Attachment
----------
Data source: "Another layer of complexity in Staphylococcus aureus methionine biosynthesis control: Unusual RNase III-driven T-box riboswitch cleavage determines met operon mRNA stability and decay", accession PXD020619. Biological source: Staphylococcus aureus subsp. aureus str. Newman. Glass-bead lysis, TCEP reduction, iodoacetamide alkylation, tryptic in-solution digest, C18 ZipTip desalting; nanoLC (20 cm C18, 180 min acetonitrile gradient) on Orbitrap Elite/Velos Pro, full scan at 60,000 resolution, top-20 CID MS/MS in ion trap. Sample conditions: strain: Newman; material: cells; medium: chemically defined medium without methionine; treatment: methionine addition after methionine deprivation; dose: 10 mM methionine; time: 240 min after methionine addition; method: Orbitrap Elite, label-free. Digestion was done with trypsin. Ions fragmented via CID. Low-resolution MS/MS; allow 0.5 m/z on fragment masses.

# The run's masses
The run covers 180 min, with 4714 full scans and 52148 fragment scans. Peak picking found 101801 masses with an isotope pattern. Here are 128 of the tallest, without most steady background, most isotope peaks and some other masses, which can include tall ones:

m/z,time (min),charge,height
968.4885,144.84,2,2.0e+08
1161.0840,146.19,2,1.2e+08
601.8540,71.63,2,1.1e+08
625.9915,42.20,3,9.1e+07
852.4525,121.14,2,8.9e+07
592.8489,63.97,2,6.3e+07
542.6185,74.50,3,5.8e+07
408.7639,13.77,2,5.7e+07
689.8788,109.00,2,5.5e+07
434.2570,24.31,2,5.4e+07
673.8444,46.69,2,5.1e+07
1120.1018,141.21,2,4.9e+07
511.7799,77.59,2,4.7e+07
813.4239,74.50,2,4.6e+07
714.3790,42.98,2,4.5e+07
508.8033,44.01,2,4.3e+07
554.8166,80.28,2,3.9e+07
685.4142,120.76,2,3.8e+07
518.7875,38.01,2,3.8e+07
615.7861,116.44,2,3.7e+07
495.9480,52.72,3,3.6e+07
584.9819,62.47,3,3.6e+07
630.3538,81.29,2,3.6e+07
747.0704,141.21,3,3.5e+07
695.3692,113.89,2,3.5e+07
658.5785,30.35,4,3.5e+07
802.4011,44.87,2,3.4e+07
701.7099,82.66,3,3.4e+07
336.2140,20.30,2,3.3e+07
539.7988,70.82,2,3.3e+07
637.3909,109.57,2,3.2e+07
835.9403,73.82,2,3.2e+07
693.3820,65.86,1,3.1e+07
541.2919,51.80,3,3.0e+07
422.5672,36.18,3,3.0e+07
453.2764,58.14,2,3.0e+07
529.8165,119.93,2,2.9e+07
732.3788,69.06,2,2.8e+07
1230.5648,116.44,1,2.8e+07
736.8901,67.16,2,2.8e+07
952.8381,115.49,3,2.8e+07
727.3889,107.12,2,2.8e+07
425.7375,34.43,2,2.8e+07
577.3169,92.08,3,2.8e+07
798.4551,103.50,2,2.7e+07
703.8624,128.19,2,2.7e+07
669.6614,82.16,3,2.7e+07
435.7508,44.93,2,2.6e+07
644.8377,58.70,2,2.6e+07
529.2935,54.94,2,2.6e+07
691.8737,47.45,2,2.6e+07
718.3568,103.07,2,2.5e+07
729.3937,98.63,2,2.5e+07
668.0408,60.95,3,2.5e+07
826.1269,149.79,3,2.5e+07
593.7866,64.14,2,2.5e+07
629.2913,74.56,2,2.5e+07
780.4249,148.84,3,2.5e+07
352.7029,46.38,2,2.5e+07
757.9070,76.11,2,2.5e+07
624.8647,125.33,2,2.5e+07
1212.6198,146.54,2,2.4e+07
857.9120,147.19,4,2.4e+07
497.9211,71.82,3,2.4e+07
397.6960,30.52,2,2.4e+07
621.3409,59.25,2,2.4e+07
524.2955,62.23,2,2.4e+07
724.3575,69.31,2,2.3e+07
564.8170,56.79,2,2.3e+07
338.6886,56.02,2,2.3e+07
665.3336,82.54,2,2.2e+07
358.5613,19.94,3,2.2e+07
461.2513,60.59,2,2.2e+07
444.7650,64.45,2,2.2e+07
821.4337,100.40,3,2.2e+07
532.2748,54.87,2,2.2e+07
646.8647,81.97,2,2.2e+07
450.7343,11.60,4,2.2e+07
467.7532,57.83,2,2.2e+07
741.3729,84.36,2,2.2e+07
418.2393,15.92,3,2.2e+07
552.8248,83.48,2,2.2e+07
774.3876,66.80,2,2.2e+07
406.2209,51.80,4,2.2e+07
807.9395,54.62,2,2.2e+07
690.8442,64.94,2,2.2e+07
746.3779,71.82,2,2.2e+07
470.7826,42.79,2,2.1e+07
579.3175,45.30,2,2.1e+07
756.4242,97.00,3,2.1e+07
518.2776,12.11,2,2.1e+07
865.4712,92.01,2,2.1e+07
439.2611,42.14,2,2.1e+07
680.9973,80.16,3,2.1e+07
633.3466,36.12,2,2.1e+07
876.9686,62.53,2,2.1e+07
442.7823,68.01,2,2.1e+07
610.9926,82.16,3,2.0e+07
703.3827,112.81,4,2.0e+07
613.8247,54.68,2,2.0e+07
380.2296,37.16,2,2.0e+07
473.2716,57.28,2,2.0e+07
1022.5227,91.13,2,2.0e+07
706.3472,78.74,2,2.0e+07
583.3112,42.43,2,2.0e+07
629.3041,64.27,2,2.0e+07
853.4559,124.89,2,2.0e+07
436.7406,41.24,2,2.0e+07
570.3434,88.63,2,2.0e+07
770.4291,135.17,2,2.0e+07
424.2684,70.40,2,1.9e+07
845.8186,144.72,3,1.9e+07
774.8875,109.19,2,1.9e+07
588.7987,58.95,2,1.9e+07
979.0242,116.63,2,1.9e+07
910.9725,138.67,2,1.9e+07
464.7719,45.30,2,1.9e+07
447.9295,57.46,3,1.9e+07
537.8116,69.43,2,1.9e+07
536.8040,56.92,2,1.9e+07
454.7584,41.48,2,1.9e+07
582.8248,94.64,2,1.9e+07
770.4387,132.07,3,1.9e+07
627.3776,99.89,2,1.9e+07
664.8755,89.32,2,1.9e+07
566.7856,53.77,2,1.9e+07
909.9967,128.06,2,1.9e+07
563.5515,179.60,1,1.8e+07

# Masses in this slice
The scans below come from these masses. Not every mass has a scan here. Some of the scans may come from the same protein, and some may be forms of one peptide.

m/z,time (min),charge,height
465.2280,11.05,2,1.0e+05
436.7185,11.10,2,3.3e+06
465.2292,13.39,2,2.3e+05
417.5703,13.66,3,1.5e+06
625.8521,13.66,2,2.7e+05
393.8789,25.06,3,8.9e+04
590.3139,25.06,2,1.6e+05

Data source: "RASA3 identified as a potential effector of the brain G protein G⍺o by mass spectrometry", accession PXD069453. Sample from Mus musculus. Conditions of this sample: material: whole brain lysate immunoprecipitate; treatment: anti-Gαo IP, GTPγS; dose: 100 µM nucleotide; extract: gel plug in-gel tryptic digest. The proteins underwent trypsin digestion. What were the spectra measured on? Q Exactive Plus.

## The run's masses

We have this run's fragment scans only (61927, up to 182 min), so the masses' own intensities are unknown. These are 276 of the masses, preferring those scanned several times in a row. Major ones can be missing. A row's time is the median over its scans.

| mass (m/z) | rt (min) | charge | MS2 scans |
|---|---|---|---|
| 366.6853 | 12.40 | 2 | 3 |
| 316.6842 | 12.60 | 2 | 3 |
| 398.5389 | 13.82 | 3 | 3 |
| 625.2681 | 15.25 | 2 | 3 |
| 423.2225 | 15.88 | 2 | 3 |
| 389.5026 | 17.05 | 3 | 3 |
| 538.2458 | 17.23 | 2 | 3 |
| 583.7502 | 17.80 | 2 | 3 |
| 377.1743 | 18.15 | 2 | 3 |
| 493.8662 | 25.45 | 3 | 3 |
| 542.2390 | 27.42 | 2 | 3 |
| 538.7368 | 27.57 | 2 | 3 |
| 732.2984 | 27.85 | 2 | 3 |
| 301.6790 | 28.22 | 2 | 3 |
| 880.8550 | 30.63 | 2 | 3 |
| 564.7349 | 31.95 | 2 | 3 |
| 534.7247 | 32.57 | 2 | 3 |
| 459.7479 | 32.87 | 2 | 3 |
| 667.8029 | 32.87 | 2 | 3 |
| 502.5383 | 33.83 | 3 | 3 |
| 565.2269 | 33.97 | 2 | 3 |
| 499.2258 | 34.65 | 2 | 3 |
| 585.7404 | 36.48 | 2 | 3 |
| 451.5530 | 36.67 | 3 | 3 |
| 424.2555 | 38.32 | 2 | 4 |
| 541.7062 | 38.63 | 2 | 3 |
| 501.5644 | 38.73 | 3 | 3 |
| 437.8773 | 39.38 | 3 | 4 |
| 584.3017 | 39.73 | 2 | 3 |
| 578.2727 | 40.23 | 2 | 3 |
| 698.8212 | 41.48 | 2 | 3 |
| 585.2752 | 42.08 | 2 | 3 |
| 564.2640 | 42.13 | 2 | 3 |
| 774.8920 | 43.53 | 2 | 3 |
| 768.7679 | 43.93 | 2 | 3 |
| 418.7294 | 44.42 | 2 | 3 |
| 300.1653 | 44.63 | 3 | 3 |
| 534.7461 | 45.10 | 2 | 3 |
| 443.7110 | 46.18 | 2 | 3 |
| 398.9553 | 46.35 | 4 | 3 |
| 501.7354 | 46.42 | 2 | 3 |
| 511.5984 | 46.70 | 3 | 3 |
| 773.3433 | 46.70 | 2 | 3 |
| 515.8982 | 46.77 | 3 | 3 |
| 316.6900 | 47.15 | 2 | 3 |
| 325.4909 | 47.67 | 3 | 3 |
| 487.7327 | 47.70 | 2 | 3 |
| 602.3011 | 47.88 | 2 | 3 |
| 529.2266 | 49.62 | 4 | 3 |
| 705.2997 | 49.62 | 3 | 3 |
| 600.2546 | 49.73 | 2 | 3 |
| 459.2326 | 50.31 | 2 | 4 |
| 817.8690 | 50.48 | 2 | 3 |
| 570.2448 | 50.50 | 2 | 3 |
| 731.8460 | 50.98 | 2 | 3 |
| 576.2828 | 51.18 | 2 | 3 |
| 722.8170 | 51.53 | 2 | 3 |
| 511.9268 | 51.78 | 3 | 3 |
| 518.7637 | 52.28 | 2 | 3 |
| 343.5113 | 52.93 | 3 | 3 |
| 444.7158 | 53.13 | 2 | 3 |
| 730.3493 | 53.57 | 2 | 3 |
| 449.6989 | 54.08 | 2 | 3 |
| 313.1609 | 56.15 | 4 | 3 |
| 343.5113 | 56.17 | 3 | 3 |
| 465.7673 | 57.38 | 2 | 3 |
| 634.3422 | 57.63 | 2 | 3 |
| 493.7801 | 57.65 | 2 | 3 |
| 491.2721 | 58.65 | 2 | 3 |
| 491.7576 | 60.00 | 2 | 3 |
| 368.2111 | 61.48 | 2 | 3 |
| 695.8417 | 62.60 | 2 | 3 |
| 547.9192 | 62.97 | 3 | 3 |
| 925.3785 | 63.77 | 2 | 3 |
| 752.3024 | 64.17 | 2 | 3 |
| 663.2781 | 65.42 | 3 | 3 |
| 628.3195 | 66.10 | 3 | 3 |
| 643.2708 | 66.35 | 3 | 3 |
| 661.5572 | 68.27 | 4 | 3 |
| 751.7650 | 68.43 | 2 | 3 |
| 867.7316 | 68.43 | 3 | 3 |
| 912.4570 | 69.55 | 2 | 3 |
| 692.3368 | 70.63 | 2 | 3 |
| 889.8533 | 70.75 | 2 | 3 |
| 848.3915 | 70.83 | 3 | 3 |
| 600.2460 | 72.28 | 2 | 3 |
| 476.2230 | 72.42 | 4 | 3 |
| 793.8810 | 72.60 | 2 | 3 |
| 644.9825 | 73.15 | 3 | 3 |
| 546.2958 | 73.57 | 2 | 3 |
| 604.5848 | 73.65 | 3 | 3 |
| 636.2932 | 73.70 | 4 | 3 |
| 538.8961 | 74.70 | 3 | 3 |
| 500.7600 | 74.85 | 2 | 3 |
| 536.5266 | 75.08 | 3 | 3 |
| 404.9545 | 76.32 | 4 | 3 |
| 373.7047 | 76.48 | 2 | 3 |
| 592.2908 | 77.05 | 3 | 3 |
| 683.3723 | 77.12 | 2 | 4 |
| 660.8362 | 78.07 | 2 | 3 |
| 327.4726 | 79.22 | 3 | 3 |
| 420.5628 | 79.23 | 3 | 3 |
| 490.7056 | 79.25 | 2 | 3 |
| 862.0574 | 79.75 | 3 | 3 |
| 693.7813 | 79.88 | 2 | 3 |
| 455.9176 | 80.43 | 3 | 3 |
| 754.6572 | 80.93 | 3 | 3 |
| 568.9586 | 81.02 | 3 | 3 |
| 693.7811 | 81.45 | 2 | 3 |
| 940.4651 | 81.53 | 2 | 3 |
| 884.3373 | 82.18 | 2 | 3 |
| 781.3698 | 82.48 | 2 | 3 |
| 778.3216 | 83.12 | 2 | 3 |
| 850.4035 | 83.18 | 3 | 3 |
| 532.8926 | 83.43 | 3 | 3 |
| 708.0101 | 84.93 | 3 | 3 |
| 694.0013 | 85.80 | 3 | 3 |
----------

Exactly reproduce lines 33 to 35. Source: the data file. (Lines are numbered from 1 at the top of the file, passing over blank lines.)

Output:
336.2140,20.30,2,3.3e+07
539.7988,70.82,2,3.3e+07
637.3909,109.57,2,3.2e+07